The Dunlop Travel Guide
The following is an entry about Sandwich from The Dunlop Book published in 1919.
The only things that have changed from the account below, are that there is no longer a toll charged on "motor cars", the "shipping trade" has been replaced by leisure craft and the Quarter Sessions are no longer held in the old Courtroom - (this is now a wedding venue!).
Excerpt From “The Dunlop Book” published 1919
"One of the ancient Cinque Ports and in the 11th to 13th centuries the foremost seaport in England, Sandwich is now far gone in decay and is visited for its quaint remains of a former greatness.
Sandwich arose on the decay of a yet earlier place, the great Roman fortress and seaport of Rutupiae, now represented by the ruined walls of " Richborough," in the cornfields 11⁄2 miles distant. The same cause which ruined the Roman seaport brought about the decay of Sandwich: the receding of the sea, which has retired for about two miles.
Sandwich still keeps open a small shipping trade, along the winding course of the river Stour, but the tides once came up to its very walls. The choking of the harbour with sand became threatening so early as 1500, and from that time Sandwich was doomed. Where golfers now play, ships once sailed.
The romance of this ancient port is evident in many a quaint building. As you enter from the direction of Ramsgate and cross the River Stour, the picturesque Barbican gate and archway are seen. This is a toll-gate, at which the exorbitant impost of 3d. a wheel is levied on motor - cars.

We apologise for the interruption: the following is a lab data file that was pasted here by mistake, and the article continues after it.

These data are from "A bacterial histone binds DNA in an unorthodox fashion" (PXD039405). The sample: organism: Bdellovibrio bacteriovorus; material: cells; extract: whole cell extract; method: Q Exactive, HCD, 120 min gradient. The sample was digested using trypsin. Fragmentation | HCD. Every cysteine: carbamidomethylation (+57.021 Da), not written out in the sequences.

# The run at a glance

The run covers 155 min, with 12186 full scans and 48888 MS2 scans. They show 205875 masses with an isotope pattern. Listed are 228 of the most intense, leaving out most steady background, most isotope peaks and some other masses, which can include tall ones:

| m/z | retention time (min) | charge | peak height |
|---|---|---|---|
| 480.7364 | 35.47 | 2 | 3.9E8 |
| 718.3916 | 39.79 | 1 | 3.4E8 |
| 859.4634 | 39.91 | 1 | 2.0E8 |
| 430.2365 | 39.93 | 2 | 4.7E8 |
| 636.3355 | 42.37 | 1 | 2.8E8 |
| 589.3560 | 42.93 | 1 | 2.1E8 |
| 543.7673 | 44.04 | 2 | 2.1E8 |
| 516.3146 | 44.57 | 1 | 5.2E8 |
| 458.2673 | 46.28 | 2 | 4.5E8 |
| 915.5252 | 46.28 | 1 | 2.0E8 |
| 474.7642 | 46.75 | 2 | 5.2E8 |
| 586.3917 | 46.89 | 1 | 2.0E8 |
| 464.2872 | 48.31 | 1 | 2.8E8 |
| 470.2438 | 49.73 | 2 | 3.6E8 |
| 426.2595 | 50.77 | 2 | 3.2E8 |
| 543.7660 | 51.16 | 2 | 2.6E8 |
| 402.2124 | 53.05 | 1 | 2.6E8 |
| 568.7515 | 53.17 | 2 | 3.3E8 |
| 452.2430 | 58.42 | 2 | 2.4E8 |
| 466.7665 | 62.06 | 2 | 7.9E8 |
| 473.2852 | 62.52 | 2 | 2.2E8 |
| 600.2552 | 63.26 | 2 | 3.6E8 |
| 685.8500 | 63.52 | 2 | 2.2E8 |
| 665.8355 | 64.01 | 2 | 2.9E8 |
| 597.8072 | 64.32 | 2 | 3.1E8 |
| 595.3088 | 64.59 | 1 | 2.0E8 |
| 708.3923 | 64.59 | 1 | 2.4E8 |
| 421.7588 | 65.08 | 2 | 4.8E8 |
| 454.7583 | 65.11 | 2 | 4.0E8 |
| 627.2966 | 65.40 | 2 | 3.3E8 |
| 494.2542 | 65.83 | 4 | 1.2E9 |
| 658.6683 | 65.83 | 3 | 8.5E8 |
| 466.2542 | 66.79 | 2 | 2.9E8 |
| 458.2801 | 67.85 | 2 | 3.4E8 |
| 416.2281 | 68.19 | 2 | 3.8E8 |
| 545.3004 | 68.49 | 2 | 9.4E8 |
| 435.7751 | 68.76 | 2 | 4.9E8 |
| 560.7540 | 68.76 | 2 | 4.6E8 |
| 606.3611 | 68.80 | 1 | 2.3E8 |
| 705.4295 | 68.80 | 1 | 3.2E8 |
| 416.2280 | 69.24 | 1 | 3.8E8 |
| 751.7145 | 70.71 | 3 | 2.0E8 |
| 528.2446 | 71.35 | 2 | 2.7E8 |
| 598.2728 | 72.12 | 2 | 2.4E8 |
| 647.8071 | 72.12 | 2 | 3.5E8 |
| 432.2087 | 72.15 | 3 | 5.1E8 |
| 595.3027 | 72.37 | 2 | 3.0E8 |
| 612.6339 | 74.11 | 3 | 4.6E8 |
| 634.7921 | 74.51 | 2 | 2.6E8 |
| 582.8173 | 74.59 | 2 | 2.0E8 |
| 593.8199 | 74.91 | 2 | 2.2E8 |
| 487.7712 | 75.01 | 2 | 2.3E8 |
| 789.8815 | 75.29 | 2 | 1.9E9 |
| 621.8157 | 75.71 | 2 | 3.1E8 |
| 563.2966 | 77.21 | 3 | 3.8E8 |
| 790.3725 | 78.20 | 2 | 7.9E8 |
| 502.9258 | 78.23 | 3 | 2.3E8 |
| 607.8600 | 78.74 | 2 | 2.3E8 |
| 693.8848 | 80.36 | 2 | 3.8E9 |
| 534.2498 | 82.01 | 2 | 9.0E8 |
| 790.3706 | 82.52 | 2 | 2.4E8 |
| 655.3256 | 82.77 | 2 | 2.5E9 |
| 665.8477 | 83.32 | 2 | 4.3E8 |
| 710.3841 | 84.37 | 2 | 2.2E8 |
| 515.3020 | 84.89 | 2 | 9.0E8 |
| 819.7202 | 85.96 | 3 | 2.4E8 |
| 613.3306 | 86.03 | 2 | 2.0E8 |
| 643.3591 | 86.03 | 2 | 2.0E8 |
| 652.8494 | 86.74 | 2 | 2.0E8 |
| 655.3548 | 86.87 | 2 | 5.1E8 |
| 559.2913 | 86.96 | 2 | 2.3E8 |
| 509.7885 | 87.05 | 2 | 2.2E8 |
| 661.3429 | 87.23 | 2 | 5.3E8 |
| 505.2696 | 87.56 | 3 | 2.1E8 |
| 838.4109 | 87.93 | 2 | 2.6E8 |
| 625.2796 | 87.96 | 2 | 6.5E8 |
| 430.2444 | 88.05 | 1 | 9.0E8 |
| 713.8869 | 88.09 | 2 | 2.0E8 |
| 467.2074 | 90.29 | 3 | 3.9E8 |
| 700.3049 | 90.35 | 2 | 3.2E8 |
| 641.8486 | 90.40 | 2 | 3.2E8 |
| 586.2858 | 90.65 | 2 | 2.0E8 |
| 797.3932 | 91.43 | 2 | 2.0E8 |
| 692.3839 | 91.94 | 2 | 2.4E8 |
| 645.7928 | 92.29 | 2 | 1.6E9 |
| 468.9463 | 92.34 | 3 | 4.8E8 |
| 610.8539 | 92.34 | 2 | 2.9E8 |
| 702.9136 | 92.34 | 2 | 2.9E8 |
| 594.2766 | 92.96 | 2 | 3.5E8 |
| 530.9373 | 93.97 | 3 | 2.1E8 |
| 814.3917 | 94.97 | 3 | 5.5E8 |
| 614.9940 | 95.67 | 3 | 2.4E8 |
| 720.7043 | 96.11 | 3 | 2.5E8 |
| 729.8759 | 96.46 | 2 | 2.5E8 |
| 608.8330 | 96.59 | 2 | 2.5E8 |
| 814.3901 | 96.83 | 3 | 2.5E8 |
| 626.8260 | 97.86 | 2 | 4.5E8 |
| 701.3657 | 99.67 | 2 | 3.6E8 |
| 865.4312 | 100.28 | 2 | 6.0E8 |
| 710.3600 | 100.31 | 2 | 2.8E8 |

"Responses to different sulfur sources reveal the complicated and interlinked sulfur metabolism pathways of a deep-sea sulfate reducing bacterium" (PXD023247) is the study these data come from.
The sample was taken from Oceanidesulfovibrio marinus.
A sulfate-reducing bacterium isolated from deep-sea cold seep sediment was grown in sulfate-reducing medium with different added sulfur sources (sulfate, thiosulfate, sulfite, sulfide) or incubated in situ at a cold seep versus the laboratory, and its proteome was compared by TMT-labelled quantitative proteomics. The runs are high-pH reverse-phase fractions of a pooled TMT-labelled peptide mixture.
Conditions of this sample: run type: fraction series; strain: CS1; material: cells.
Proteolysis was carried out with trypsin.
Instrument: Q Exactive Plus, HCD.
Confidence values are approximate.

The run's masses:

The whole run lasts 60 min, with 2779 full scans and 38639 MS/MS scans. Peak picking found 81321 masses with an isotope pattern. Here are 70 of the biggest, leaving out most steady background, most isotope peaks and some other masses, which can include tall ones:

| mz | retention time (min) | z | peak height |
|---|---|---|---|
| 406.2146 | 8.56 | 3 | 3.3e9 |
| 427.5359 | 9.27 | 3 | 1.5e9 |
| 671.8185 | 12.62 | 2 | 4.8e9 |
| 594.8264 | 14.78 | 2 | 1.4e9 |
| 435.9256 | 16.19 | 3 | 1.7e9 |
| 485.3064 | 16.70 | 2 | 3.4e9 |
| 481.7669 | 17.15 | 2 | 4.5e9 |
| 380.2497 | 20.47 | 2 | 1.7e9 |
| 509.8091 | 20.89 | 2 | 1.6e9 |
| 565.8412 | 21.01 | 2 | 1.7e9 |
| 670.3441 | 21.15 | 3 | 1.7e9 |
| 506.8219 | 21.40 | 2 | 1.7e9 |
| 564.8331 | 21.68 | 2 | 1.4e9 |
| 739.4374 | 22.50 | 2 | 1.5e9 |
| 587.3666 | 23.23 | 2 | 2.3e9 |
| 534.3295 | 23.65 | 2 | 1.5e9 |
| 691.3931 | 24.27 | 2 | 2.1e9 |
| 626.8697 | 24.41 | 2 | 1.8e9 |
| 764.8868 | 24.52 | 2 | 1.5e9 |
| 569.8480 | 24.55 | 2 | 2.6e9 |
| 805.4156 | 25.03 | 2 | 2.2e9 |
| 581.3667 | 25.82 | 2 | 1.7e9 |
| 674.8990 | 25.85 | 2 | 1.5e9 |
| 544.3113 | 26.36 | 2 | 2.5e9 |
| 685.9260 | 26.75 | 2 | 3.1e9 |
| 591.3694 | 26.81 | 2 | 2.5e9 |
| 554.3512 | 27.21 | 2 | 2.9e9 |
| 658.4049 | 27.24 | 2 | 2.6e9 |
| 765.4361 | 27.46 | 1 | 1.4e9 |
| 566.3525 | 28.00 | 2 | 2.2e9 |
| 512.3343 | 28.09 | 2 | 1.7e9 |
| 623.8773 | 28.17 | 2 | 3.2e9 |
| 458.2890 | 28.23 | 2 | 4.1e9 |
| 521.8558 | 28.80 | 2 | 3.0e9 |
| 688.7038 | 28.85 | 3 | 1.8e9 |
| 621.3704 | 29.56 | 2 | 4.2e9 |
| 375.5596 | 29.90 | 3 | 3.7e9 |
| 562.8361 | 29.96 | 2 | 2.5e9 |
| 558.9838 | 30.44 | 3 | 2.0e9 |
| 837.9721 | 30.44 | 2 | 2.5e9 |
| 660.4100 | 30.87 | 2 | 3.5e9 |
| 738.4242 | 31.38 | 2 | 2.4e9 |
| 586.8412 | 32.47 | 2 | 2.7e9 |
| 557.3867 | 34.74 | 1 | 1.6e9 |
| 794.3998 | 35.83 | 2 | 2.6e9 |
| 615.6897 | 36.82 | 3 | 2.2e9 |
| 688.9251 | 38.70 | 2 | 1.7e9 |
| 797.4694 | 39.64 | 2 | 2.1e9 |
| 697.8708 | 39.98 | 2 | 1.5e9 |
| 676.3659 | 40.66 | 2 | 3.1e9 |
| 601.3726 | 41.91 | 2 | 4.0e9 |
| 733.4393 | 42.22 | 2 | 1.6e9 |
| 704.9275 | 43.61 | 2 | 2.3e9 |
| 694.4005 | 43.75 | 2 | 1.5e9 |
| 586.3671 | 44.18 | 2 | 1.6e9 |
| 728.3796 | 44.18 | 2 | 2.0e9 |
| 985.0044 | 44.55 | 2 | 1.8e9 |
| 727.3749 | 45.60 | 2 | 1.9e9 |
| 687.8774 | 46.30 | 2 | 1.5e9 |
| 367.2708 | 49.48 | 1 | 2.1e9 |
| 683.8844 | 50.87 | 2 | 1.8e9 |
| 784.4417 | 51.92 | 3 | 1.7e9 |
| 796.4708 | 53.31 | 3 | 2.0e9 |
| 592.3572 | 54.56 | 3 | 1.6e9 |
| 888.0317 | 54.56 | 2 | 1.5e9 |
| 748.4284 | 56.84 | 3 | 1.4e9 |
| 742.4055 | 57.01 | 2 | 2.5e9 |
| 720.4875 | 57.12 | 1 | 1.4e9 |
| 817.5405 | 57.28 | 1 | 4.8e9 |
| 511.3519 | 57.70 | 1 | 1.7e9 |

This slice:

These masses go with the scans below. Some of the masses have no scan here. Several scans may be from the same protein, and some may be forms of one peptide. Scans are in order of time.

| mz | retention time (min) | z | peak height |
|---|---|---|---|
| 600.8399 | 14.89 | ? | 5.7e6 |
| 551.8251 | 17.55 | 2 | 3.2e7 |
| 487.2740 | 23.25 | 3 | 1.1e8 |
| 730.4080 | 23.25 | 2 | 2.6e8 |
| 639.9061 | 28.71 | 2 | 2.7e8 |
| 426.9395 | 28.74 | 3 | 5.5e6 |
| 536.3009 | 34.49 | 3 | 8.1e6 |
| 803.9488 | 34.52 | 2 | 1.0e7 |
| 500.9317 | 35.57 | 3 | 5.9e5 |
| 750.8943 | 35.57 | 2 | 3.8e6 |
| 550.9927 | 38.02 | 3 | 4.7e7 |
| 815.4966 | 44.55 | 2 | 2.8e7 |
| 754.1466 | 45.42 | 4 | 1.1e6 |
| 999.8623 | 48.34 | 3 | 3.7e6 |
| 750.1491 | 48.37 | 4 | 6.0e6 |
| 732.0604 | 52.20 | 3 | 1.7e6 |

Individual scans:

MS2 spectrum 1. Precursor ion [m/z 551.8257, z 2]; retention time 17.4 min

There are three ancient parish churches remaining: St. Clement's, St. Peter's, and St. Mary's. The first is of the 12th and 13th centuries. St. Peter's is the church with the tall brick tower and the quaint cupola which is prominent in all distant views of the town. The original tower fell in 1661, and destroyed a great part of the building, as evident in the patched-up portions and in the ruins yet remaining. St. Mary's, a smaller building, dates from 1460, having been rebuilt after it was destroyed in an attack by the French, 1456.
Fishergate, another old gate in the town defences, stands upon the quay. The ramparts of the former town walls now serve the purpose of a pleasant promenade.
Among the most interesting relics is the Town Hall, in which are held the Quarter Sessions! Although wearing a commonplace exterior, it contains an ancient Court-room and old jury-box. The old sculptured lion and dragon are relics of the town's decorations on the occasion of Queen Elizabeth's visit in 1572."